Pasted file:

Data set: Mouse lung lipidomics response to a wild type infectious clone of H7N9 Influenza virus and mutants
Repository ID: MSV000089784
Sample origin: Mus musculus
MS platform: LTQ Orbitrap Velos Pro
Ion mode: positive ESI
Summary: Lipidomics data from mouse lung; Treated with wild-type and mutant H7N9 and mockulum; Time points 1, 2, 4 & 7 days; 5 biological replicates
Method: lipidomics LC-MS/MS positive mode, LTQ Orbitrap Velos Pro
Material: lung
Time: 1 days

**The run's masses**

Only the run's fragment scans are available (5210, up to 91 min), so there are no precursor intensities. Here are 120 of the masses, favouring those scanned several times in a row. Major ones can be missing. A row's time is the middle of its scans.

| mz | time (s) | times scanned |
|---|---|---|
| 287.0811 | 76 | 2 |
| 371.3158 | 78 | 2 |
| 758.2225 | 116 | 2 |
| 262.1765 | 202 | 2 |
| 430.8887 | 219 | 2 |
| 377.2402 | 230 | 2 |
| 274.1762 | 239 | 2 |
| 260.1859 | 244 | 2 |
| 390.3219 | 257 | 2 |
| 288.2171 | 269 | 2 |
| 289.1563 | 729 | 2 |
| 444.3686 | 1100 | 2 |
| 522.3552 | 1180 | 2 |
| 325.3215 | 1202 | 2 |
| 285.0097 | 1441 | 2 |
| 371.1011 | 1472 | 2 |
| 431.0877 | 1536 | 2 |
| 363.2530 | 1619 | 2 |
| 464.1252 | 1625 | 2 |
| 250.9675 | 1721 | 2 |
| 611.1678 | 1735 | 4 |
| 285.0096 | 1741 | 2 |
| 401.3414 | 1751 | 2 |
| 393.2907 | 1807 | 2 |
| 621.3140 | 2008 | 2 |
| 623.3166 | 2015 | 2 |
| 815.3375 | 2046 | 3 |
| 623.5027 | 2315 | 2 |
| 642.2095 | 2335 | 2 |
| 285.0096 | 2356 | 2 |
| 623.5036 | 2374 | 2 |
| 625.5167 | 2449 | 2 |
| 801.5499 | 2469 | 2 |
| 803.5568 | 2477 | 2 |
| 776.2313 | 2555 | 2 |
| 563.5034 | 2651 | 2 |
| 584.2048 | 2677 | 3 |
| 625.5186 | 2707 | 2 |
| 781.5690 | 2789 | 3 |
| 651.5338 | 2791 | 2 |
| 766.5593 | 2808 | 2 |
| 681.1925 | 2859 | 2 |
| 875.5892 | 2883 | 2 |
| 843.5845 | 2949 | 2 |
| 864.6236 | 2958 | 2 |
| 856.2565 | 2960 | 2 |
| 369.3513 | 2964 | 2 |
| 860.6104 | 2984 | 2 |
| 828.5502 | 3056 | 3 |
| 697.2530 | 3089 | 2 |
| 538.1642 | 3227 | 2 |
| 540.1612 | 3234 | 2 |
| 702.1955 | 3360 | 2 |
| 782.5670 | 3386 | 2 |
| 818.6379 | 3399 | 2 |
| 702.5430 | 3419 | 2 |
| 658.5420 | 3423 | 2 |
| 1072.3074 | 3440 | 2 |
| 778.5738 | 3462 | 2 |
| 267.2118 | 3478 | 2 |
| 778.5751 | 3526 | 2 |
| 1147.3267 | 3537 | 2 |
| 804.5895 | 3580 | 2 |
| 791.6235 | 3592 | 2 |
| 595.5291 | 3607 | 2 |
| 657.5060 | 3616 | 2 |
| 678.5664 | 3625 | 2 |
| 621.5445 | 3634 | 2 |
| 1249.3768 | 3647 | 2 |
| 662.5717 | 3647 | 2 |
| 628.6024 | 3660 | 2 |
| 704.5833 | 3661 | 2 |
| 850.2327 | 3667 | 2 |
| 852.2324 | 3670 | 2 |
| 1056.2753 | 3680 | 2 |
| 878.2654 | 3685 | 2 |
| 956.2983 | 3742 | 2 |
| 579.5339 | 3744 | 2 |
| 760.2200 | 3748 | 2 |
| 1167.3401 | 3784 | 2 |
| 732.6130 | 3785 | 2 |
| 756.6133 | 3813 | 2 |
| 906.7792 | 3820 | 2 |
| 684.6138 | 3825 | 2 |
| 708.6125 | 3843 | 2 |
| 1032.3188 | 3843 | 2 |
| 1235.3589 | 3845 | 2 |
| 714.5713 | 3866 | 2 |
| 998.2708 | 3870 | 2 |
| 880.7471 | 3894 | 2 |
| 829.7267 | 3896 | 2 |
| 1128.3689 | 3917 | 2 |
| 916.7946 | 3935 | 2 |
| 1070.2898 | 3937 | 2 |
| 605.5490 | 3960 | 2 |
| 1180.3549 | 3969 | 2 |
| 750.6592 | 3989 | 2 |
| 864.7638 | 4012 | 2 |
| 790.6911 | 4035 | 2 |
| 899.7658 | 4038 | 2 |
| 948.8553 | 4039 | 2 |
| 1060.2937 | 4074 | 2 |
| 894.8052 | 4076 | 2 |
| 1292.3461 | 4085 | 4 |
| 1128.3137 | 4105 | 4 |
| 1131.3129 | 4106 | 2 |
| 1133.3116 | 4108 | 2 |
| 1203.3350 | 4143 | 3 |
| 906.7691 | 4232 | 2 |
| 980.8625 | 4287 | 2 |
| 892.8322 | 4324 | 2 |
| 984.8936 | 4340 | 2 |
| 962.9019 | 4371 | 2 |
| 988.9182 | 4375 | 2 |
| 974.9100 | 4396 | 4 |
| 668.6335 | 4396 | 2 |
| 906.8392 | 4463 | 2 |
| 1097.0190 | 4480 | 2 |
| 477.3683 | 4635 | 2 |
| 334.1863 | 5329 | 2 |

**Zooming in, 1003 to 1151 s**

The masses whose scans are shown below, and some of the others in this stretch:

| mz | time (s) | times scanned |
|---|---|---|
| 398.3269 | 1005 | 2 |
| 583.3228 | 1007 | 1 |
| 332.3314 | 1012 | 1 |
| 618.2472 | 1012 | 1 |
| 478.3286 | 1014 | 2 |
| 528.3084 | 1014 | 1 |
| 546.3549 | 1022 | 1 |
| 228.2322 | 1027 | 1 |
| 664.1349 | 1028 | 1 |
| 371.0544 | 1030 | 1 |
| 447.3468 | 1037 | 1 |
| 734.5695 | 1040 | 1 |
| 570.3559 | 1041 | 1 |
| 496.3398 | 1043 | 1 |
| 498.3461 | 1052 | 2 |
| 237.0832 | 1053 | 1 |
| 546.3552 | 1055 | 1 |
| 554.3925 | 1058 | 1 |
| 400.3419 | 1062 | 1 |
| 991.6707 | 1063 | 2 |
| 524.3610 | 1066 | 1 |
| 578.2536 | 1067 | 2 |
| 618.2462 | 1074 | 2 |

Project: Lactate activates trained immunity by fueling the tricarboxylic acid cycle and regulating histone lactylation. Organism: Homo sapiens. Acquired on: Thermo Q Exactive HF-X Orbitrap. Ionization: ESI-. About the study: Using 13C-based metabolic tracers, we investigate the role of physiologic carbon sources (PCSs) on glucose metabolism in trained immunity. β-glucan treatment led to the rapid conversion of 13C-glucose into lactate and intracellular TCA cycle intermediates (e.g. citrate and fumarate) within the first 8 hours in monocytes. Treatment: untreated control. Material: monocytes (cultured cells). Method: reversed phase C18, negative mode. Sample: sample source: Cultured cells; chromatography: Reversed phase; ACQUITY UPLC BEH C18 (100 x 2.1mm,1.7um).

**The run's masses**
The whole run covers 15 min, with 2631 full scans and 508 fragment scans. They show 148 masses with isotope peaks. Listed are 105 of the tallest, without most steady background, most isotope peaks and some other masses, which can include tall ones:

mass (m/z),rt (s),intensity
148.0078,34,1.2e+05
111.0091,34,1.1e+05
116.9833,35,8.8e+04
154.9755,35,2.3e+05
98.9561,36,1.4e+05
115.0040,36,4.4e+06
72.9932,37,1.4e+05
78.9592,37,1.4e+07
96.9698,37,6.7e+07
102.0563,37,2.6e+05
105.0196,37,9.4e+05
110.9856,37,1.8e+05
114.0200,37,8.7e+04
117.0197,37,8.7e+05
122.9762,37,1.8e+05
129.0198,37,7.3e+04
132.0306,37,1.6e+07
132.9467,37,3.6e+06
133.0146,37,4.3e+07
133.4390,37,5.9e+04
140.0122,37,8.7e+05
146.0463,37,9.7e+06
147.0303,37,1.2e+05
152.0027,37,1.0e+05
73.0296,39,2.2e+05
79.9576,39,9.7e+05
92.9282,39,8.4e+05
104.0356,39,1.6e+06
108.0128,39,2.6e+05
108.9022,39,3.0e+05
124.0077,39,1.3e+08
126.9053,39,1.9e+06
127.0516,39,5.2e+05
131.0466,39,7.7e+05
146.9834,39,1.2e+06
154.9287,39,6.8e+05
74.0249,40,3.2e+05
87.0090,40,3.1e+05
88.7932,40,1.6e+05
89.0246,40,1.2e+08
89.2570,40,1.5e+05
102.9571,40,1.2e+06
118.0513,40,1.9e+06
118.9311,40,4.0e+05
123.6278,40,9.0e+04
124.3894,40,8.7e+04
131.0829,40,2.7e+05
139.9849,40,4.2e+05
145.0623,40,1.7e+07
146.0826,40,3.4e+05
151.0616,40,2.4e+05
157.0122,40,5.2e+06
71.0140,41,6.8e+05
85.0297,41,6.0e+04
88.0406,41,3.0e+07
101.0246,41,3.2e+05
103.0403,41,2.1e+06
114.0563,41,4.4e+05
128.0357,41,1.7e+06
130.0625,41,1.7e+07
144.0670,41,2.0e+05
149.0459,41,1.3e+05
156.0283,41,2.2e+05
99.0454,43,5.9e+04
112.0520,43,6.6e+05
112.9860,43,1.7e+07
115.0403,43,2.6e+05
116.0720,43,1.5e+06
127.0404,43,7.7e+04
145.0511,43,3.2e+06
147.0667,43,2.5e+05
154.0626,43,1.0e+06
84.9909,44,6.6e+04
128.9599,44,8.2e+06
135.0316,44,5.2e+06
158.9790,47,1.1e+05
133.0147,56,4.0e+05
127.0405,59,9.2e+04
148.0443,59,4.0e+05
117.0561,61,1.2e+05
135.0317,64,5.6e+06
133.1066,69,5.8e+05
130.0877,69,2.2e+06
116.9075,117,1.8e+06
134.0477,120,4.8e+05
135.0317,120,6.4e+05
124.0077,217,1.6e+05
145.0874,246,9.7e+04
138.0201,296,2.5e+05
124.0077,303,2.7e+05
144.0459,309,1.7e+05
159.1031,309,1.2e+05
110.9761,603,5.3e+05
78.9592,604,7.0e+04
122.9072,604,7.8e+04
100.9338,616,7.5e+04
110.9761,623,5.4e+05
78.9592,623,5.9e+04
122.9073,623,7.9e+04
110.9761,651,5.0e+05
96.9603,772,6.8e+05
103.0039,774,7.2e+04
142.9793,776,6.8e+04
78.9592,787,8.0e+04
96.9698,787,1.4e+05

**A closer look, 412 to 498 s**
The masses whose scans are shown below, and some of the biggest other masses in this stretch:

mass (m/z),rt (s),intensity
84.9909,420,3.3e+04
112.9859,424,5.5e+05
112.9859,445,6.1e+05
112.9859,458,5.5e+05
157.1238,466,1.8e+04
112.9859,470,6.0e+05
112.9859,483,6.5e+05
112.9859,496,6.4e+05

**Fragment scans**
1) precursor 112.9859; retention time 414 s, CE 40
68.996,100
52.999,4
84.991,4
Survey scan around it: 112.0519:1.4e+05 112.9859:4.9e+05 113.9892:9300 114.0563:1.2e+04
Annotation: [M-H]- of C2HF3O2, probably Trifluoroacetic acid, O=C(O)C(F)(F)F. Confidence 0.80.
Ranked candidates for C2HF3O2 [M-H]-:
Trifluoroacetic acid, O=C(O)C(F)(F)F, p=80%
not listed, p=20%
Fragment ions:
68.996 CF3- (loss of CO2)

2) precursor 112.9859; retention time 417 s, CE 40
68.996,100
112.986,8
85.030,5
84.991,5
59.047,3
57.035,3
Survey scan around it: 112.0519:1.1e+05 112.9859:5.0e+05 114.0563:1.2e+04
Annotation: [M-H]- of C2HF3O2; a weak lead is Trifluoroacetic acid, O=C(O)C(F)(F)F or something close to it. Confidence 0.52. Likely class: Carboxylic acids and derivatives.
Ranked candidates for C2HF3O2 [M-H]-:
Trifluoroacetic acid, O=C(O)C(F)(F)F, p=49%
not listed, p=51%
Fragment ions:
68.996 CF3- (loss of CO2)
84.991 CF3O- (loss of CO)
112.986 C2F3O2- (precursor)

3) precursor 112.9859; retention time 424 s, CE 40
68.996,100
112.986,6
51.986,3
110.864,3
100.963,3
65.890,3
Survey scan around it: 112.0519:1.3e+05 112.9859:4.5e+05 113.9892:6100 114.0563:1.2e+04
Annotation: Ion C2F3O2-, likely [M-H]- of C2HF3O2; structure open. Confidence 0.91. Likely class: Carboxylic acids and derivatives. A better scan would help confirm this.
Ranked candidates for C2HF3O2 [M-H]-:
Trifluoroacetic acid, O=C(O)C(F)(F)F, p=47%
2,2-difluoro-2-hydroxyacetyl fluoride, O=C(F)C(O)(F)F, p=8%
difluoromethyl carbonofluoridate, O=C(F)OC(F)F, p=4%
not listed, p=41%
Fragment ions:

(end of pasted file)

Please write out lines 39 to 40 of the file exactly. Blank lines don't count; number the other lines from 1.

| 623.3166 | 2015 | 2 |
| 815.3375 | 2046 | 3 |